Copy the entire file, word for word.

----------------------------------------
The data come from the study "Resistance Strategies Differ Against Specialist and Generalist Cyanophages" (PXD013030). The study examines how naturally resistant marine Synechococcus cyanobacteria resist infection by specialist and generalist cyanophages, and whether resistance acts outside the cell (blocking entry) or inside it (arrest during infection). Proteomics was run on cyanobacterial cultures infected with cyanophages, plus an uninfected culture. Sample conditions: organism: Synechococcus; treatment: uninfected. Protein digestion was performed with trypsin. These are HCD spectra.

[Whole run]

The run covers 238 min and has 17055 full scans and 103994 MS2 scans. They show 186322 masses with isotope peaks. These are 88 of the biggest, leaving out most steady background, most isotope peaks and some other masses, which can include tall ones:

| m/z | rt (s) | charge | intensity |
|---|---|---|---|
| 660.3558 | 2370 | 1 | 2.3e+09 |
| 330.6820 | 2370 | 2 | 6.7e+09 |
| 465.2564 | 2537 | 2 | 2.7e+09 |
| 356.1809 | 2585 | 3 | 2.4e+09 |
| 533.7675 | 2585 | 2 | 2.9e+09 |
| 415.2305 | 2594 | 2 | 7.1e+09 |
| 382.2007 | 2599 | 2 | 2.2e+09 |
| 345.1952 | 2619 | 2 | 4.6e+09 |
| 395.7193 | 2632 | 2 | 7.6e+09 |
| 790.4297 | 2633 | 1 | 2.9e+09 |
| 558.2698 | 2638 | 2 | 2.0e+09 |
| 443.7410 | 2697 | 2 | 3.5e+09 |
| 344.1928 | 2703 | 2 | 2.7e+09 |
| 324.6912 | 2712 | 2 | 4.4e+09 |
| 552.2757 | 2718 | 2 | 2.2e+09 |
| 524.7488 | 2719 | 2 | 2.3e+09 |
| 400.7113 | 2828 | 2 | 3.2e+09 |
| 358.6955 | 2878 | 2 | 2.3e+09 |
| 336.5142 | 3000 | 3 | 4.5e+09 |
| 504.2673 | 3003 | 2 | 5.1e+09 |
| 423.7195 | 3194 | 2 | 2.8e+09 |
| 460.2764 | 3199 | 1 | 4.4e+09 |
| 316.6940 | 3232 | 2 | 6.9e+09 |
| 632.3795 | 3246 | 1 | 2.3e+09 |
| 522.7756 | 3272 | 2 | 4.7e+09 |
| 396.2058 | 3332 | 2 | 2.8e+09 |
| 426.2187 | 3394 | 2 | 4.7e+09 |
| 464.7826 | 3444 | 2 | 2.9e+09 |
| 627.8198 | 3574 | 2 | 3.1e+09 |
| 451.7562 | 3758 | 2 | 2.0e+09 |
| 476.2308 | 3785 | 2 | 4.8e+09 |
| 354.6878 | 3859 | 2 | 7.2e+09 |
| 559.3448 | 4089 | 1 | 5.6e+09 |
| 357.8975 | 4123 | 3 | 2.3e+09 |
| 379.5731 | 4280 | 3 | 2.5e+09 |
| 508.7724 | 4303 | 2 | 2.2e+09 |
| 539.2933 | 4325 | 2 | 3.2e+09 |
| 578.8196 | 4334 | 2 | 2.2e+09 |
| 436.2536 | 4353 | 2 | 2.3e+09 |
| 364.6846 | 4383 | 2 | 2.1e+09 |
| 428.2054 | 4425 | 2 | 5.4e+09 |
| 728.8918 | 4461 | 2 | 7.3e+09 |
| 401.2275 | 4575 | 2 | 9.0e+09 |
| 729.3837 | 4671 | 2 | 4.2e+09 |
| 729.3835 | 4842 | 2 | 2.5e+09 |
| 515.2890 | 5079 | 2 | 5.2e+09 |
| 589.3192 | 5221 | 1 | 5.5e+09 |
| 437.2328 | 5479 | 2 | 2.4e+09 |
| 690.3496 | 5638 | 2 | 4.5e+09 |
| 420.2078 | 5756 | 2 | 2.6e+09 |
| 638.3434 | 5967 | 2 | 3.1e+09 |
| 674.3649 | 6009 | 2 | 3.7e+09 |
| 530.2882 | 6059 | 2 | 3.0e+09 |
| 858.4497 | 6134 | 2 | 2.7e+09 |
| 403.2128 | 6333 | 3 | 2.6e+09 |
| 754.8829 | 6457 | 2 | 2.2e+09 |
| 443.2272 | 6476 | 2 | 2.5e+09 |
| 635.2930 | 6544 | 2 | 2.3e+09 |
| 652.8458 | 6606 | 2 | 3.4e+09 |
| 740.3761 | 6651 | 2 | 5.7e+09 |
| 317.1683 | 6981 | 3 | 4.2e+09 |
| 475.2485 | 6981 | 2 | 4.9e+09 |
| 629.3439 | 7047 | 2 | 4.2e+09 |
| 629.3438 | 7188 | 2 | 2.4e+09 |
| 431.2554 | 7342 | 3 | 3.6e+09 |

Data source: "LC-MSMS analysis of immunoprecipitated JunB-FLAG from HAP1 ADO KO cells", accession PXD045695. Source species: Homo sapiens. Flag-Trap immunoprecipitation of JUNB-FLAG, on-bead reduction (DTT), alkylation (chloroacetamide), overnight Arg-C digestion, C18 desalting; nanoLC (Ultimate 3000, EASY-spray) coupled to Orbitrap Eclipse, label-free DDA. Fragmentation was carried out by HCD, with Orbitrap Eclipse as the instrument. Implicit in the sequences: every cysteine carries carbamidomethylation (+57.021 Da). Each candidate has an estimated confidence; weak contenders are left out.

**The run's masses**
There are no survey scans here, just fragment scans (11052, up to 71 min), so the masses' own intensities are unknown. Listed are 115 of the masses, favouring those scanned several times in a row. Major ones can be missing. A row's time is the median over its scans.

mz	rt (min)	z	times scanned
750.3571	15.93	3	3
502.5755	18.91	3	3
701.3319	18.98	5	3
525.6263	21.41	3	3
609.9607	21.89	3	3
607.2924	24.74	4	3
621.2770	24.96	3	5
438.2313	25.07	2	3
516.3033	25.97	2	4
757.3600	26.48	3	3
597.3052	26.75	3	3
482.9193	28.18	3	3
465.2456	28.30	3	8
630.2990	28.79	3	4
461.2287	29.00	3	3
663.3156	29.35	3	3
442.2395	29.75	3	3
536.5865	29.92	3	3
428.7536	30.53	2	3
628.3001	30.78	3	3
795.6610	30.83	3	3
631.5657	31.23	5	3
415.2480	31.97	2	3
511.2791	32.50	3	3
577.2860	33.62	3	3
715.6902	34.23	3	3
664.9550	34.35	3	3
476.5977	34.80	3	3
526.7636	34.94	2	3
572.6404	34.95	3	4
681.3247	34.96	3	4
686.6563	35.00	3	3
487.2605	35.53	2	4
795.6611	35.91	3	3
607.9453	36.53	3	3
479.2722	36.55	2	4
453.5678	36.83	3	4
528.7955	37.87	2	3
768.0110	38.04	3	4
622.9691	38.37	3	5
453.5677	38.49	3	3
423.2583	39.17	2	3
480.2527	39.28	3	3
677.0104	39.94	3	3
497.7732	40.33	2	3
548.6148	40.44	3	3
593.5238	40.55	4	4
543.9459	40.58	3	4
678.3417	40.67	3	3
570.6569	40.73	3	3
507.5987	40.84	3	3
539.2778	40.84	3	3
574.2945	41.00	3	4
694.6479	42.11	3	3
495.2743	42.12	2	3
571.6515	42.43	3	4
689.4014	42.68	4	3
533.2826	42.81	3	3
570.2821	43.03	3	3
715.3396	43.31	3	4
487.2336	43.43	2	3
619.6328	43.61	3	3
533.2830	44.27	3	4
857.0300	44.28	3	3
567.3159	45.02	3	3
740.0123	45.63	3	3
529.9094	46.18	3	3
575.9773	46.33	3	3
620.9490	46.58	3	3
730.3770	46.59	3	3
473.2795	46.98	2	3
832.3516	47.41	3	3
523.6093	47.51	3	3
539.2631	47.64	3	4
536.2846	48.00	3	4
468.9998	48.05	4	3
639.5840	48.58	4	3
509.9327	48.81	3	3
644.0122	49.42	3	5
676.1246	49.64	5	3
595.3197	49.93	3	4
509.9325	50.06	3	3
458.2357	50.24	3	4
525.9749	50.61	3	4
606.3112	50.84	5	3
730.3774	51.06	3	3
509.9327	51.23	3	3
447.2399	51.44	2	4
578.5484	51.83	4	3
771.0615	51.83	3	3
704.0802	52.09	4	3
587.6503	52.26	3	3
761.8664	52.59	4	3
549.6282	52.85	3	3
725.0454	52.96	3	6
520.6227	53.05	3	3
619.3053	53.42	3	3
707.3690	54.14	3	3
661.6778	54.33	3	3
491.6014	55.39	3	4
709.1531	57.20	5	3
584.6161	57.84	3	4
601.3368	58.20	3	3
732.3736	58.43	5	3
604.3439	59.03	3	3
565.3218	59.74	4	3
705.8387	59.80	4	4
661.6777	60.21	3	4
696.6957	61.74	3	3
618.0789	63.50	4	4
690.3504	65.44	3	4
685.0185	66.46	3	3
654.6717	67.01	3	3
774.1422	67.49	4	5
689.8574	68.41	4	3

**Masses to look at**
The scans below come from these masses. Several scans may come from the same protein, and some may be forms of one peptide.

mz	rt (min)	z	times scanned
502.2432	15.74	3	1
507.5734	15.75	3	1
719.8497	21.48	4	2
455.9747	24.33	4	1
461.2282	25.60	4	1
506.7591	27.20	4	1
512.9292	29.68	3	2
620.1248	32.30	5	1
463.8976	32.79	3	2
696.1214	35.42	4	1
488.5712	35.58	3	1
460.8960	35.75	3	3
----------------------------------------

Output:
The data come from the study "Resistance Strategies Differ Against Specialist and Generalist Cyanophages" (PXD013030). The study examines how naturally resistant marine Synechococcus cyanobacteria resist infection by specialist and generalist cyanophages, and whether resistance acts outside the cell (blocking entry) or inside it (arrest during infection). Proteomics was run on cyanobacterial cultures infected with cyanophages, plus an uninfected culture. Sample conditions: organism: Synechococcus; treatment: uninfected. Protein digestion was performed with trypsin. These are HCD spectra.

[Whole run]

The run covers 238 min and has 17055 full scans and 103994 MS2 scans. They show 186322 masses with isotope peaks. These are 88 of the biggest, leaving out most steady background, most isotope peaks and some other masses, which can include tall ones:

| m/z | rt (s) | charge | intensity |
|---|---|---|---|
| 660.3558 | 2370 | 1 | 2.3e+09 |
| 330.6820 | 2370 | 2 | 6.7e+09 |
| 465.2564 | 2537 | 2 | 2.7e+09 |
| 356.1809 | 2585 | 3 | 2.4e+09 |
| 533.7675 | 2585 | 2 | 2.9e+09 |
| 415.2305 | 2594 | 2 | 7.1e+09 |
| 382.2007 | 2599 | 2 | 2.2e+09 |
| 345.1952 | 2619 | 2 | 4.6e+09 |
| 395.7193 | 2632 | 2 | 7.6e+09 |
| 790.4297 | 2633 | 1 | 2.9e+09 |
| 558.2698 | 2638 | 2 | 2.0e+09 |
| 443.7410 | 2697 | 2 | 3.5e+09 |
| 344.1928 | 2703 | 2 | 2.7e+09 |
| 324.6912 | 2712 | 2 | 4.4e+09 |
| 552.2757 | 2718 | 2 | 2.2e+09 |
| 524.7488 | 2719 | 2 | 2.3e+09 |
| 400.7113 | 2828 | 2 | 3.2e+09 |
| 358.6955 | 2878 | 2 | 2.3e+09 |
| 336.5142 | 3000 | 3 | 4.5e+09 |
| 504.2673 | 3003 | 2 | 5.1e+09 |
| 423.7195 | 3194 | 2 | 2.8e+09 |
| 460.2764 | 3199 | 1 | 4.4e+09 |
| 316.6940 | 3232 | 2 | 6.9e+09 |
| 632.3795 | 3246 | 1 | 2.3e+09 |
| 522.7756 | 3272 | 2 | 4.7e+09 |
| 396.2058 | 3332 | 2 | 2.8e+09 |
| 426.2187 | 3394 | 2 | 4.7e+09 |
| 464.7826 | 3444 | 2 | 2.9e+09 |
| 627.8198 | 3574 | 2 | 3.1e+09 |
| 451.7562 | 3758 | 2 | 2.0e+09 |
| 476.2308 | 3785 | 2 | 4.8e+09 |
| 354.6878 | 3859 | 2 | 7.2e+09 |
| 559.3448 | 4089 | 1 | 5.6e+09 |
| 357.8975 | 4123 | 3 | 2.3e+09 |
| 379.5731 | 4280 | 3 | 2.5e+09 |
| 508.7724 | 4303 | 2 | 2.2e+09 |
| 539.2933 | 4325 | 2 | 3.2e+09 |
| 578.8196 | 4334 | 2 | 2.2e+09 |
| 436.2536 | 4353 | 2 | 2.3e+09 |
| 364.6846 | 4383 | 2 | 2.1e+09 |
| 428.2054 | 4425 | 2 | 5.4e+09 |
| 728.8918 | 4461 | 2 | 7.3e+09 |
| 401.2275 | 4575 | 2 | 9.0e+09 |
| 729.3837 | 4671 | 2 | 4.2e+09 |
| 729.3835 | 4842 | 2 | 2.5e+09 |
| 515.2890 | 5079 | 2 | 5.2e+09 |
| 589.3192 | 5221 | 1 | 5.5e+09 |
| 437.2328 | 5479 | 2 | 2.4e+09 |
| 690.3496 | 5638 | 2 | 4.5e+09 |
| 420.2078 | 5756 | 2 | 2.6e+09 |
| 638.3434 | 5967 | 2 | 3.1e+09 |
| 674.3649 | 6009 | 2 | 3.7e+09 |
| 530.2882 | 6059 | 2 | 3.0e+09 |
| 858.4497 | 6134 | 2 | 2.7e+09 |
| 403.2128 | 6333 | 3 | 2.6e+09 |
| 754.8829 | 6457 | 2 | 2.2e+09 |
| 443.2272 | 6476 | 2 | 2.5e+09 |
| 635.2930 | 6544 | 2 | 2.3e+09 |
| 652.8458 | 6606 | 2 | 3.4e+09 |
| 740.3761 | 6651 | 2 | 5.7e+09 |
| 317.1683 | 6981 | 3 | 4.2e+09 |
| 475.2485 | 6981 | 2 | 4.9e+09 |
| 629.3439 | 7047 | 2 | 4.2e+09 |
| 629.3438 | 7188 | 2 | 2.4e+09 |
| 431.2554 | 7342 | 3 | 3.6e+09 |

Data source: "LC-MSMS analysis of immunoprecipitated JunB-FLAG from HAP1 ADO KO cells", accession PXD045695. Source species: Homo sapiens. Flag-Trap immunoprecipitation of JUNB-FLAG, on-bead reduction (DTT), alkylation (chloroacetamide), overnight Arg-C digestion, C18 desalting; nanoLC (Ultimate 3000, EASY-spray) coupled to Orbitrap Eclipse, label-free DDA. Fragmentation was carried out by HCD, with Orbitrap Eclipse as the instrument. Implicit in the sequences: every cysteine carries carbamidomethylation (+57.021 Da). Each candidate has an estimated confidence; weak contenders are left out.

**The run's masses**
There are no survey scans here, just fragment scans (11052, up to 71 min), so the masses' own intensities are unknown. Listed are 115 of the masses, favouring those scanned several times in a row. Major ones can be missing. A row's time is the median over its scans.

mz	rt (min)	z	times scanned
750.3571	15.93	3	3
502.5755	18.91	3	3
701.3319	18.98	5	3
525.6263	21.41	3	3
609.9607	21.89	3	3
607.2924	24.74	4	3
621.2770	24.96	3	5
438.2313	25.07	2	3
516.3033	25.97	2	4
757.3600	26.48	3	3
597.3052	26.75	3	3
482.9193	28.18	3	3
465.2456	28.30	3	8
630.2990	28.79	3	4
461.2287	29.00	3	3
663.3156	29.35	3	3
442.2395	29.75	3	3
536.5865	29.92	3	3
428.7536	30.53	2	3
628.3001	30.78	3	3
795.6610	30.83	3	3
631.5657	31.23	5	3
415.2480	31.97	2	3
511.2791	32.50	3	3
577.2860	33.62	3	3
715.6902	34.23	3	3
664.9550	34.35	3	3
476.5977	34.80	3	3
526.7636	34.94	2	3
572.6404	34.95	3	4
681.3247	34.96	3	4
686.6563	35.00	3	3
487.2605	35.53	2	4
795.6611	35.91	3	3
607.9453	36.53	3	3
479.2722	36.55	2	4
453.5678	36.83	3	4
528.7955	37.87	2	3
768.0110	38.04	3	4
622.9691	38.37	3	5
453.5677	38.49	3	3
423.2583	39.17	2	3
480.2527	39.28	3	3
677.0104	39.94	3	3
497.7732	40.33	2	3
548.6148	40.44	3	3
593.5238	40.55	4	4
543.9459	40.58	3	4
678.3417	40.67	3	3
570.6569	40.73	3	3
507.5987	40.84	3	3
539.2778	40.84	3	3
574.2945	41.00	3	4
694.6479	42.11	3	3
495.2743	42.12	2	3
571.6515	42.43	3	4
689.4014	42.68	4	3
533.2826	42.81	3	3
570.2821	43.03	3	3
715.3396	43.31	3	4
487.2336	43.43	2	3
619.6328	43.61	3	3
533.2830	44.27	3	4
857.0300	44.28	3	3
567.3159	45.02	3	3
740.0123	45.63	3	3
529.9094	46.18	3	3
575.9773	46.33	3	3
620.9490	46.58	3	3
730.3770	46.59	3	3
473.2795	46.98	2	3
832.3516	47.41	3	3
523.6093	47.51	3	3
539.2631	47.64	3	4
536.2846	48.00	3	4
468.9998	48.05	4	3
639.5840	48.58	4	3
509.9327	48.81	3	3
644.0122	49.42	3	5
676.1246	49.64	5	3
595.3197	49.93	3	4
509.9325	50.06	3	3
458.2357	50.24	3	4
525.9749	50.61	3	4
606.3112	50.84	5	3
730.3774	51.06	3	3
509.9327	51.23	3	3
447.2399	51.44	2	4
578.5484	51.83	4	3
771.0615	51.83	3	3
704.0802	52.09	4	3
587.6503	52.26	3	3
761.8664	52.59	4	3
549.6282	52.85	3	3
725.0454	52.96	3	6
520.6227	53.05	3	3
619.3053	53.42	3	3
707.3690	54.14	3	3
661.6778	54.33	3	3
491.6014	55.39	3	4
709.1531	57.20	5	3
584.6161	57.84	3	4
601.3368	58.20	3	3
732.3736	58.43	5	3
604.3439	59.03	3	3
565.3218	59.74	4	3
705.8387	59.80	4	4
661.6777	60.21	3	4
696.6957	61.74	3	3
618.0789	63.50	4	4
690.3504	65.44	3	4
685.0185	66.46	3	3
654.6717	67.01	3	3
774.1422	67.49	4	5
689.8574	68.41	4	3

**Masses to look at**
The scans below come from these masses. Several scans may come from the same protein, and some may be forms of one peptide.

mz	rt (min)	z	times scanned
502.2432	15.74	3	1
507.5734	15.75	3	1
719.8497	21.48	4	2
455.9747	24.33	4	1
461.2282	25.60	4	1
506.7591	27.20	4	1
512.9292	29.68	3	2
620.1248	32.30	5	1
463.8976	32.79	3	2
696.1214	35.42	4	1
488.5712	35.58	3	1
460.8960	35.75	3	3